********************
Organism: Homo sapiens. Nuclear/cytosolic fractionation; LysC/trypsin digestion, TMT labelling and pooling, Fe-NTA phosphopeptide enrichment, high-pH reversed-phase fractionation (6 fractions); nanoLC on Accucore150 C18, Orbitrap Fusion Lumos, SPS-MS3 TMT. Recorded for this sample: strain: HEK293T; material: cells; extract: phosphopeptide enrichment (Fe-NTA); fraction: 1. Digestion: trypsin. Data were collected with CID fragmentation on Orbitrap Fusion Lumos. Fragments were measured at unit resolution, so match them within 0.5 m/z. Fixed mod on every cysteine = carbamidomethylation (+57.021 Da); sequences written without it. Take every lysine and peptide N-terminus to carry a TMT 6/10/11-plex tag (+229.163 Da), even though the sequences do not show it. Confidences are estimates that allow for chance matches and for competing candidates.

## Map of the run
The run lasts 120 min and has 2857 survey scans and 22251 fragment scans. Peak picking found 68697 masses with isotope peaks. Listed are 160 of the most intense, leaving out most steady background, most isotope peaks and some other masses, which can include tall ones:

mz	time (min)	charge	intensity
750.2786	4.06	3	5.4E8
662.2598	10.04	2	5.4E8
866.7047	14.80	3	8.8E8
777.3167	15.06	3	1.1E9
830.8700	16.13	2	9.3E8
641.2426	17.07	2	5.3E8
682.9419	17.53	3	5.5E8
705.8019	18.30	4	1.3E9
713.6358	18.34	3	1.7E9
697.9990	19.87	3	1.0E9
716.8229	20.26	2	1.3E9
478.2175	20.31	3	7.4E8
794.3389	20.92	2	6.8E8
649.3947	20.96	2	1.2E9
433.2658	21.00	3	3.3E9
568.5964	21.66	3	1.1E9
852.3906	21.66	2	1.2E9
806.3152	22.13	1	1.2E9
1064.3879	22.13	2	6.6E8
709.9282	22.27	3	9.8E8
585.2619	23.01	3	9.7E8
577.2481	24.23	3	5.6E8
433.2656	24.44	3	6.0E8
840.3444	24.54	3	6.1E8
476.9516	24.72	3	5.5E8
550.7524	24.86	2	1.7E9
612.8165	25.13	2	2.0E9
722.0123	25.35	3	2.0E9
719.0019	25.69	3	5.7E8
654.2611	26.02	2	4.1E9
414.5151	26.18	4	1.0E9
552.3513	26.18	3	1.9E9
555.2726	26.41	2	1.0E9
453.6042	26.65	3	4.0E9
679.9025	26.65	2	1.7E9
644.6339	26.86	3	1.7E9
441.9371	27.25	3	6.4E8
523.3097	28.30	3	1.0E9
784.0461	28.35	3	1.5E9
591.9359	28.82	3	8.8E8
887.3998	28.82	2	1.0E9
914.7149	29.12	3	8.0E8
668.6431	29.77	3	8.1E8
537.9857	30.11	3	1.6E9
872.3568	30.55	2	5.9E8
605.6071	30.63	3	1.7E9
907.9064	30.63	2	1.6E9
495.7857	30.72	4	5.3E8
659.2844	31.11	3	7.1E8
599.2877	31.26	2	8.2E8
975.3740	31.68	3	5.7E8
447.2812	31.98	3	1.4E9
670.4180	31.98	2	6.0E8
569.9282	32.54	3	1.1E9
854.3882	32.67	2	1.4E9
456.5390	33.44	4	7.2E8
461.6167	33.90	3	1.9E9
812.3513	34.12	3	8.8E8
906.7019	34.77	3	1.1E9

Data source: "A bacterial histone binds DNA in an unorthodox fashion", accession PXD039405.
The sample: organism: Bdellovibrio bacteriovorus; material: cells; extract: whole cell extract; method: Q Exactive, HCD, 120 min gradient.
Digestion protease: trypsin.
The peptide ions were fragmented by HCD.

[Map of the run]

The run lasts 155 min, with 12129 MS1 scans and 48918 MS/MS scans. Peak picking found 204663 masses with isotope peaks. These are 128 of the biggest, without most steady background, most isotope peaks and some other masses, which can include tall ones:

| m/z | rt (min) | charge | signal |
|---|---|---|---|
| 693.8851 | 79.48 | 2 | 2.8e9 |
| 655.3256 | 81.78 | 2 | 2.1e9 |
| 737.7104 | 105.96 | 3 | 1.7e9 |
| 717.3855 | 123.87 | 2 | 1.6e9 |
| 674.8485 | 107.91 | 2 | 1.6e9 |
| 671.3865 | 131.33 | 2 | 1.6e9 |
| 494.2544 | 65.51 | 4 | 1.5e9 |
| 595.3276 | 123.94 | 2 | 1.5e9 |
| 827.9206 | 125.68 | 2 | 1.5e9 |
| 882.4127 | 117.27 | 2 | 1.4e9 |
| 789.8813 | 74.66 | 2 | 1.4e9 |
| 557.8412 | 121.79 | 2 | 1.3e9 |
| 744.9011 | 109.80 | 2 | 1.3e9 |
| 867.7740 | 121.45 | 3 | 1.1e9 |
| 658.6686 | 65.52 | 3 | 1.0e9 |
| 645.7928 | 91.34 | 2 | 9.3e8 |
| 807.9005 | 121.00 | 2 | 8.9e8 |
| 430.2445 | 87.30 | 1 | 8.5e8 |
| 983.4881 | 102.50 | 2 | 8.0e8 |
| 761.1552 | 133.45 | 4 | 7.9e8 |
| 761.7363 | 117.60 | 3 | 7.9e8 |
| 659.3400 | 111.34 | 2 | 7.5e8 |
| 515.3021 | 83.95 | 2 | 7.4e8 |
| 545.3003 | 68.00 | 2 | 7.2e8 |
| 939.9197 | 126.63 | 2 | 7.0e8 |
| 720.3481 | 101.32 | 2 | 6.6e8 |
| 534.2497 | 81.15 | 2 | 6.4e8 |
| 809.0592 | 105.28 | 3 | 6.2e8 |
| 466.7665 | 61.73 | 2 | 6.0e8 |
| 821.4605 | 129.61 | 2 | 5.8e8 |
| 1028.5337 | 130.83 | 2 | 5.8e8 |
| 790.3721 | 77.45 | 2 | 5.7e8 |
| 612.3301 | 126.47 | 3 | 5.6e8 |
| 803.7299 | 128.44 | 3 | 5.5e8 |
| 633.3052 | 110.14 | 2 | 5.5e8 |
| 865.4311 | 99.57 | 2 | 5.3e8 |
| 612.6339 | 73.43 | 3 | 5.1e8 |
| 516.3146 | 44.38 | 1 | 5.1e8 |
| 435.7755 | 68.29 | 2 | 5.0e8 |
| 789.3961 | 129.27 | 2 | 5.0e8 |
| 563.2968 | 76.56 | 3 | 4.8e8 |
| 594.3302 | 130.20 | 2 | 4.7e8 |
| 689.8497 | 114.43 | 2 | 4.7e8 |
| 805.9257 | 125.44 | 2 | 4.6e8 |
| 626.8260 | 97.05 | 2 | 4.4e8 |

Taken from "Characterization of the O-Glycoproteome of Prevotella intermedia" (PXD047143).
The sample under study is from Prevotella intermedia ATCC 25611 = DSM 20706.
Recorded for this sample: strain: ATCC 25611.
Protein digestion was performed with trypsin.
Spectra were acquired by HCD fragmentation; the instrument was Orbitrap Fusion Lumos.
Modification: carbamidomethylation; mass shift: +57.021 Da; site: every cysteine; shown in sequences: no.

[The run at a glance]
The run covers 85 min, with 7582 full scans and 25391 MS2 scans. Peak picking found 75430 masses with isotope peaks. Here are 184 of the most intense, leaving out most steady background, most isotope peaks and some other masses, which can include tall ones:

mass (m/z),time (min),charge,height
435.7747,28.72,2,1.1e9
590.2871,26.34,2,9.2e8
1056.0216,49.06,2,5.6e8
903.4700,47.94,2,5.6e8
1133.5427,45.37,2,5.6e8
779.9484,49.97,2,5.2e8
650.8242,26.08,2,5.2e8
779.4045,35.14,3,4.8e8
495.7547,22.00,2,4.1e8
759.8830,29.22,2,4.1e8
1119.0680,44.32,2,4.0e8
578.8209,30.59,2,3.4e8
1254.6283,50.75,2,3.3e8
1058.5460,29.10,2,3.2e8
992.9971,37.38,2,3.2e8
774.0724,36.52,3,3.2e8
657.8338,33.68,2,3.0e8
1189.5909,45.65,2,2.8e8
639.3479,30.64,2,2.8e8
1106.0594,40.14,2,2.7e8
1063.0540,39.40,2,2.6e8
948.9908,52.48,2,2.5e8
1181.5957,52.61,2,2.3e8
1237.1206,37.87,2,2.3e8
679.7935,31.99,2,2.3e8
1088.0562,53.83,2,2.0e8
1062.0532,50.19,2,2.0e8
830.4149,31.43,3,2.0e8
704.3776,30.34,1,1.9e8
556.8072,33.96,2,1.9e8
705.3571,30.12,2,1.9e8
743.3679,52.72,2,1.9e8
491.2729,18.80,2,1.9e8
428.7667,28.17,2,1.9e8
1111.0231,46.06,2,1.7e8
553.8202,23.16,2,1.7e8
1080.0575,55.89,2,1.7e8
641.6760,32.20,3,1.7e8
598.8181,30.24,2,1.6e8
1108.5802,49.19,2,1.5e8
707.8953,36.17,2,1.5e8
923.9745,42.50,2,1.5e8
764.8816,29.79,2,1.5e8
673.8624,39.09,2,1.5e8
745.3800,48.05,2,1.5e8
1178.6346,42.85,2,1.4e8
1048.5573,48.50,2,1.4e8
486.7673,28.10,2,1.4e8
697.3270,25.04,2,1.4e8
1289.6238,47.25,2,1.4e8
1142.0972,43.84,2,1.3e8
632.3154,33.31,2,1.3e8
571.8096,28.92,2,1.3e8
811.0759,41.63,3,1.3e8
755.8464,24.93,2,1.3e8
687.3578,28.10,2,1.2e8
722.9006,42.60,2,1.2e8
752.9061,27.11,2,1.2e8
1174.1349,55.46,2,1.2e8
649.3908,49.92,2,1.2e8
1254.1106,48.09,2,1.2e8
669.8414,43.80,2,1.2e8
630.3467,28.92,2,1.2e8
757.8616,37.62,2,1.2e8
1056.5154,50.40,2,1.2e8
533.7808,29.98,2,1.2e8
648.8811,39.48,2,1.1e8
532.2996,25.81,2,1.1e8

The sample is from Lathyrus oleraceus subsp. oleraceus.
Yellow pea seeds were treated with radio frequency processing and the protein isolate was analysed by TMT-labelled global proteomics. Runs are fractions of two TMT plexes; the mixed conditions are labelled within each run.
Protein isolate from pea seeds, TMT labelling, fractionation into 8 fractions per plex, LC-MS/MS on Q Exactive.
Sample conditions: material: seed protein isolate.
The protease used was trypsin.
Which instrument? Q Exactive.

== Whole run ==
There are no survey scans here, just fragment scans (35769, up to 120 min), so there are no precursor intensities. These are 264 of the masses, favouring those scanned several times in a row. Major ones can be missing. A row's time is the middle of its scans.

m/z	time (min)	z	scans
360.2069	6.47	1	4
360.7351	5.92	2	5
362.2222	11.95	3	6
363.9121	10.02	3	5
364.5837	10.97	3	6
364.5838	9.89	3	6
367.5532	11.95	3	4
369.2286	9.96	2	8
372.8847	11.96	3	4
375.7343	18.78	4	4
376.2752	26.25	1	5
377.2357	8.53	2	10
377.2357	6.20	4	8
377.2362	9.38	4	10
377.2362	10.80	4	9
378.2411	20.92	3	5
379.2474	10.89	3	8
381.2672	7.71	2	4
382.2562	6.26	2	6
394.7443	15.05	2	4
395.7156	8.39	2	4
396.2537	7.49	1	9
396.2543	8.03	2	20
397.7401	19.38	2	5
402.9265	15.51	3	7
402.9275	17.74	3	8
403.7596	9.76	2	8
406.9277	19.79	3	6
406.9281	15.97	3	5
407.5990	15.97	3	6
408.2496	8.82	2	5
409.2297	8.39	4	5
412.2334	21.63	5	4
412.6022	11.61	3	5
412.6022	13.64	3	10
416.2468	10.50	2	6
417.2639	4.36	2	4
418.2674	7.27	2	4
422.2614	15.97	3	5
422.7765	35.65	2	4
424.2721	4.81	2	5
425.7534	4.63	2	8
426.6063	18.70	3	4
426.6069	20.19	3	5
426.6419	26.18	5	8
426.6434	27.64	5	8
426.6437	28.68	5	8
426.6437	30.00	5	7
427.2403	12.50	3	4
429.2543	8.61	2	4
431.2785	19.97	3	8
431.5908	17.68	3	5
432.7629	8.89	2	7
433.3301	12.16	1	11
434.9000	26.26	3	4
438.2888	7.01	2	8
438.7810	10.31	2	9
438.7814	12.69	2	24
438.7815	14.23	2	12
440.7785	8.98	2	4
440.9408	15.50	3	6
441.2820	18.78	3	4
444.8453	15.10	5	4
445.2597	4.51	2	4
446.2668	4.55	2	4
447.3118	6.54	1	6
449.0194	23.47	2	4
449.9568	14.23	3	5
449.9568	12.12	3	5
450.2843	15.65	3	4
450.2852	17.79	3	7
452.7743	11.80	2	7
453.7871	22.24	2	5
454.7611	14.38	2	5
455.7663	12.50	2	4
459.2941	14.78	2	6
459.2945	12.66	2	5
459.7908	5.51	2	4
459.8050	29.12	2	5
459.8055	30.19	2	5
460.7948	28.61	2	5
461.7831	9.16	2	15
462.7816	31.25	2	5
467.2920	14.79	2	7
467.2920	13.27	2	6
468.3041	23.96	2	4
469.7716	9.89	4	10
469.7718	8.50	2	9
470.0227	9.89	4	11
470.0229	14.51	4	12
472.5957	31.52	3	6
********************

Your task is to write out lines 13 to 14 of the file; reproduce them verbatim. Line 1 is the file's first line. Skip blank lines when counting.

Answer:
713.6358	18.34	3	1.7E9
697.9990	19.87	3	1.0E9